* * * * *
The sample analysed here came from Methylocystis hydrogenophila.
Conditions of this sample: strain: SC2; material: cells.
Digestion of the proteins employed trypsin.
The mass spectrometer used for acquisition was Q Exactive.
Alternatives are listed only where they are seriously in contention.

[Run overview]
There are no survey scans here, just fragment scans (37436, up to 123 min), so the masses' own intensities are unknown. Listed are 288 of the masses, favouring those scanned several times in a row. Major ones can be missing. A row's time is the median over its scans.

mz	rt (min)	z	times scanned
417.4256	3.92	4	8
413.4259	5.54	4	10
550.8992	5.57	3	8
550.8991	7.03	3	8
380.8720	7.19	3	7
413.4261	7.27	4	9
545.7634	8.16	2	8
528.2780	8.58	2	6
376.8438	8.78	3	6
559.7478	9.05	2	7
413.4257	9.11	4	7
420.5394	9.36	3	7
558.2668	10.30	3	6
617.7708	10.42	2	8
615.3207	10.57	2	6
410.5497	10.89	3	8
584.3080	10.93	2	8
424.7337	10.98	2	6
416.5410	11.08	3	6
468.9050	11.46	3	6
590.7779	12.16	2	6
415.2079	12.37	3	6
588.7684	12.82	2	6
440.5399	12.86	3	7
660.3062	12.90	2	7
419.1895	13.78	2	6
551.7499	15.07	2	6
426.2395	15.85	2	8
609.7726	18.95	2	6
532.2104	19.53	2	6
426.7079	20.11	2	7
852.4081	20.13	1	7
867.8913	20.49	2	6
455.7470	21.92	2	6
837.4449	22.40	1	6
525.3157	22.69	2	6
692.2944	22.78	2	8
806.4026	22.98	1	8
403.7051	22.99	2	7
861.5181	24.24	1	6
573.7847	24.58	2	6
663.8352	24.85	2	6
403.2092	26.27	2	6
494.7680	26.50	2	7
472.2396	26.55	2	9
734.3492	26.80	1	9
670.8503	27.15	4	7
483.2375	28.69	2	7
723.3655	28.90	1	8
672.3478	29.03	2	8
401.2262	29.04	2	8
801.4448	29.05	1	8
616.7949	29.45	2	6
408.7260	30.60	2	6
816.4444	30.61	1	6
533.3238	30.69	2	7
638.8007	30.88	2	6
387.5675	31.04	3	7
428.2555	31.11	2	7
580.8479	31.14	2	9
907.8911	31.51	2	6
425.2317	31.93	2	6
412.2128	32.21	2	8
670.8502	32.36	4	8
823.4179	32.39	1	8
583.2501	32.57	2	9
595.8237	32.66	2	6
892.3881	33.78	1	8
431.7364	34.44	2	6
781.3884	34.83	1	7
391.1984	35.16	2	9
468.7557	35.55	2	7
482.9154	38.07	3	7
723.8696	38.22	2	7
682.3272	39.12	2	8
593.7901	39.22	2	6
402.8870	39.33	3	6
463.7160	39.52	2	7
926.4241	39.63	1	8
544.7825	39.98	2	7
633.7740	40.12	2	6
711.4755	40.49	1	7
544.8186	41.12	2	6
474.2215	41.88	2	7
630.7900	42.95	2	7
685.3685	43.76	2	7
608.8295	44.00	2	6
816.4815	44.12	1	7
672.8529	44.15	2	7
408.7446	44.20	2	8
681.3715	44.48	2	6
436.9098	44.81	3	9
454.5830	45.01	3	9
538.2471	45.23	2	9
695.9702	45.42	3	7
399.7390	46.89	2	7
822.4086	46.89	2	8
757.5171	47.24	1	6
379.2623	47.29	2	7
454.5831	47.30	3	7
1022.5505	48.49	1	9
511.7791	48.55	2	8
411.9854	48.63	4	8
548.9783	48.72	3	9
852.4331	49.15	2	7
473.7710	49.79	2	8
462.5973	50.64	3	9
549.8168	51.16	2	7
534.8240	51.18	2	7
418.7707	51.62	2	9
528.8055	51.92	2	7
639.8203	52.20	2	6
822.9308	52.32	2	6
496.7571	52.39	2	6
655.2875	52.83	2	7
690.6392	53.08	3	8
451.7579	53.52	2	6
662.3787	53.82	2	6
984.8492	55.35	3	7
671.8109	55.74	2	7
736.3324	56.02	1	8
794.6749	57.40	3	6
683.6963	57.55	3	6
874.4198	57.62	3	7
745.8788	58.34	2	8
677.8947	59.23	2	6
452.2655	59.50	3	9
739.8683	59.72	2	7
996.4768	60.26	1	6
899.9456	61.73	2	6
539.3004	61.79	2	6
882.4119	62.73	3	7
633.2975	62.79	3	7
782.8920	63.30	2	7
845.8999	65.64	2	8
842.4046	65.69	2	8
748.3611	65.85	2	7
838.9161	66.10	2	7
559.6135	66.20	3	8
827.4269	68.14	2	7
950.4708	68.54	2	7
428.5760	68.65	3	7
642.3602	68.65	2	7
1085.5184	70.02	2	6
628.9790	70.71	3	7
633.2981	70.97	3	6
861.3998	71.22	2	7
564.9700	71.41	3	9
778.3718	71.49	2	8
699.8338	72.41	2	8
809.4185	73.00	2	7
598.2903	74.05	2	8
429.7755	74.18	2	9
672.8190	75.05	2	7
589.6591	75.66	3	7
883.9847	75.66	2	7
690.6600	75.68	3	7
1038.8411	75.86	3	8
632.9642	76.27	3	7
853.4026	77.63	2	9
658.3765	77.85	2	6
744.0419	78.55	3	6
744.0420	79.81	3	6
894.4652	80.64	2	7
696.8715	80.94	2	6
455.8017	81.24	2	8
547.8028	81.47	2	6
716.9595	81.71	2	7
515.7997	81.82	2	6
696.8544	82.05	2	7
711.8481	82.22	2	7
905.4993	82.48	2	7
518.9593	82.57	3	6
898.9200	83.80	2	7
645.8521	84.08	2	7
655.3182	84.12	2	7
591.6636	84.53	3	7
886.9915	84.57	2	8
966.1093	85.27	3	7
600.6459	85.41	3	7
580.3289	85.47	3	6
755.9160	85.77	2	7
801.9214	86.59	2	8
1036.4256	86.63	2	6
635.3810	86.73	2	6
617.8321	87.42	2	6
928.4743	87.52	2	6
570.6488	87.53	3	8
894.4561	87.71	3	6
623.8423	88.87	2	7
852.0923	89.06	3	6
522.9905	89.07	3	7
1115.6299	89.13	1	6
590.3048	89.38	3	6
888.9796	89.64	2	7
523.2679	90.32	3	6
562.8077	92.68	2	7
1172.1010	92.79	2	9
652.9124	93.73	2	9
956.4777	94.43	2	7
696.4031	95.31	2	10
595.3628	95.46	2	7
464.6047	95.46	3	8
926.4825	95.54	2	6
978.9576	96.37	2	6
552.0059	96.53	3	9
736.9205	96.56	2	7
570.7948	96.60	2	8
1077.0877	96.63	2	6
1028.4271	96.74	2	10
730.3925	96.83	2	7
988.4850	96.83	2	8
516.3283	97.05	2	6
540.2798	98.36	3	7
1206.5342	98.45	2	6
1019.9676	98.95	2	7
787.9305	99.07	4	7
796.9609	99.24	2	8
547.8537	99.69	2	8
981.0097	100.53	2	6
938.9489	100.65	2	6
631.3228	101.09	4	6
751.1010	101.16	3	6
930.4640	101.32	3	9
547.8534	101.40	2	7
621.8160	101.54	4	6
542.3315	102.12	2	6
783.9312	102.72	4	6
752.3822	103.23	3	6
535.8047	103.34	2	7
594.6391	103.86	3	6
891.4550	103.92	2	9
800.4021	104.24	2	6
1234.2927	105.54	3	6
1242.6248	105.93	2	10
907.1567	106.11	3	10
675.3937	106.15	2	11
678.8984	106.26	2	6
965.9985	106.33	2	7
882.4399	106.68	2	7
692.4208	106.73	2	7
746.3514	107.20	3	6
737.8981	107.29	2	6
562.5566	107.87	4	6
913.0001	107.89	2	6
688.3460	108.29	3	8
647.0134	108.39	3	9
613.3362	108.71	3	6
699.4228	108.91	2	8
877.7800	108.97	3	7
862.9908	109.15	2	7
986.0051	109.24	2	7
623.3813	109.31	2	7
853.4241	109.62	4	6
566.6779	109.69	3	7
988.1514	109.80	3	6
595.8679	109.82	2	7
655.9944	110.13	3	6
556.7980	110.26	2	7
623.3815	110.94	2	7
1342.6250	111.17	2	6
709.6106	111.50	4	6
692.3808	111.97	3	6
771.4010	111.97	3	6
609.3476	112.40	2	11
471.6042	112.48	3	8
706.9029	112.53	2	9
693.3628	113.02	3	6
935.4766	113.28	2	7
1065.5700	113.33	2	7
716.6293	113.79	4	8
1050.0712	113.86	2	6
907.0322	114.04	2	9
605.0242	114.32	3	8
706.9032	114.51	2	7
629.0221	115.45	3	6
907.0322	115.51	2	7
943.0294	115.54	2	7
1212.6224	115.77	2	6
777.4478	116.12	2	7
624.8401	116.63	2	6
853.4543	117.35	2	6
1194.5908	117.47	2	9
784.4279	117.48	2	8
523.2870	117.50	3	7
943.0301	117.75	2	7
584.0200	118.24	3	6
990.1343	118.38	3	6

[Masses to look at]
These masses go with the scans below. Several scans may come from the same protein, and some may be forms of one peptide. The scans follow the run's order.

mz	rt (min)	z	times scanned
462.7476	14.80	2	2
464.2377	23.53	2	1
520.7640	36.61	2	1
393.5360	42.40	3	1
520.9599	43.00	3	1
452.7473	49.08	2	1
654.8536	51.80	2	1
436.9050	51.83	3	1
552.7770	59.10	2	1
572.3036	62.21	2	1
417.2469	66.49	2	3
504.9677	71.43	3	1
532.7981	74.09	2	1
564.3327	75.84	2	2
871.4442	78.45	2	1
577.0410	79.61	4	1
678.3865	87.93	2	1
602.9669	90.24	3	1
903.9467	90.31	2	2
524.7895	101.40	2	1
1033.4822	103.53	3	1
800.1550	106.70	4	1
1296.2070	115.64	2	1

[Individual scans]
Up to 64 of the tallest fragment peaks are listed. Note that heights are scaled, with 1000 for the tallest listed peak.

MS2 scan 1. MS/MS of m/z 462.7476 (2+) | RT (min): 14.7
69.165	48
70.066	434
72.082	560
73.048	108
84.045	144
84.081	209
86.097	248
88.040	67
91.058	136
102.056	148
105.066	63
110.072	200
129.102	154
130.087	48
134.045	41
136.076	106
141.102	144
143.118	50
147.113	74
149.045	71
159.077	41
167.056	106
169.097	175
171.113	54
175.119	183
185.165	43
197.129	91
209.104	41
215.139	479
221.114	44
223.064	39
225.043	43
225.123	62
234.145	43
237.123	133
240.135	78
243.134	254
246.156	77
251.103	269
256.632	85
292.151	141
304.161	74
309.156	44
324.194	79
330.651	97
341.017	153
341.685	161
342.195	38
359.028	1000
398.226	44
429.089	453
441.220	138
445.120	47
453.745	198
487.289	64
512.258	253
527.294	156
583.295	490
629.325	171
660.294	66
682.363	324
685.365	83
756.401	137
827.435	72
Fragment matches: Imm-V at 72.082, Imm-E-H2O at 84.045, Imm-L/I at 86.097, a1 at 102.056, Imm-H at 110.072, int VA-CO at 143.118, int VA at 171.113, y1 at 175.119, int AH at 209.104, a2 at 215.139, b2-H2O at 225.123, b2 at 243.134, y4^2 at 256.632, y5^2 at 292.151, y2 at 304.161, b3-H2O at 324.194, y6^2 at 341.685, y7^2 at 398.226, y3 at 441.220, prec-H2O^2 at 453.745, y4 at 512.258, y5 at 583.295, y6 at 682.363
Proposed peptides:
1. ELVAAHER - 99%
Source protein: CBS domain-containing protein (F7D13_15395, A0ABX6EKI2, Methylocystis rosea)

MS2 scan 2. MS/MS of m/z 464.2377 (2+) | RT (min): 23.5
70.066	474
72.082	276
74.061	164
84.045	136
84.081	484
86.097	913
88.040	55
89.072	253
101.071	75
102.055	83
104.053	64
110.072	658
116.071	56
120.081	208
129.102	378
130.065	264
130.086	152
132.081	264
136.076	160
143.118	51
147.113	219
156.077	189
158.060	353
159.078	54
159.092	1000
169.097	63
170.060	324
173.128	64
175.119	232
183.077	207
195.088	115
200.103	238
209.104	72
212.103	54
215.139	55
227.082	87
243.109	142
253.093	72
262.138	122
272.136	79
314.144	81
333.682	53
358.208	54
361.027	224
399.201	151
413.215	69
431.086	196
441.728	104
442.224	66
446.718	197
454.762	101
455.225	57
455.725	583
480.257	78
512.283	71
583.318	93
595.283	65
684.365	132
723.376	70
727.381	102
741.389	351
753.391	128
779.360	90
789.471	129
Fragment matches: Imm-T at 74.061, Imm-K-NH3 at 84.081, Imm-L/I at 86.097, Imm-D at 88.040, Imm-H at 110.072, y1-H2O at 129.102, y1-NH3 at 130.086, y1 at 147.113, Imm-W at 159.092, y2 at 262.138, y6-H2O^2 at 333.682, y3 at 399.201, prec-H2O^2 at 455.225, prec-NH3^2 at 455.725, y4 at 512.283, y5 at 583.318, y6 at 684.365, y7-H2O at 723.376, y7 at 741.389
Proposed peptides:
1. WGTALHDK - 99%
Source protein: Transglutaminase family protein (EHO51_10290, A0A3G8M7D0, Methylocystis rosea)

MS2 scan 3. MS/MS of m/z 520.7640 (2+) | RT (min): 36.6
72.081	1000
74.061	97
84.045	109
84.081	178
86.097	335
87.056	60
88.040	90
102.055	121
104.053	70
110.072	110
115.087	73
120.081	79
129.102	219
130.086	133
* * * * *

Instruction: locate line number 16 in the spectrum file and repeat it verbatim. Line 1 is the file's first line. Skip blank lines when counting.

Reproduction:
528.2780	8.58	2	6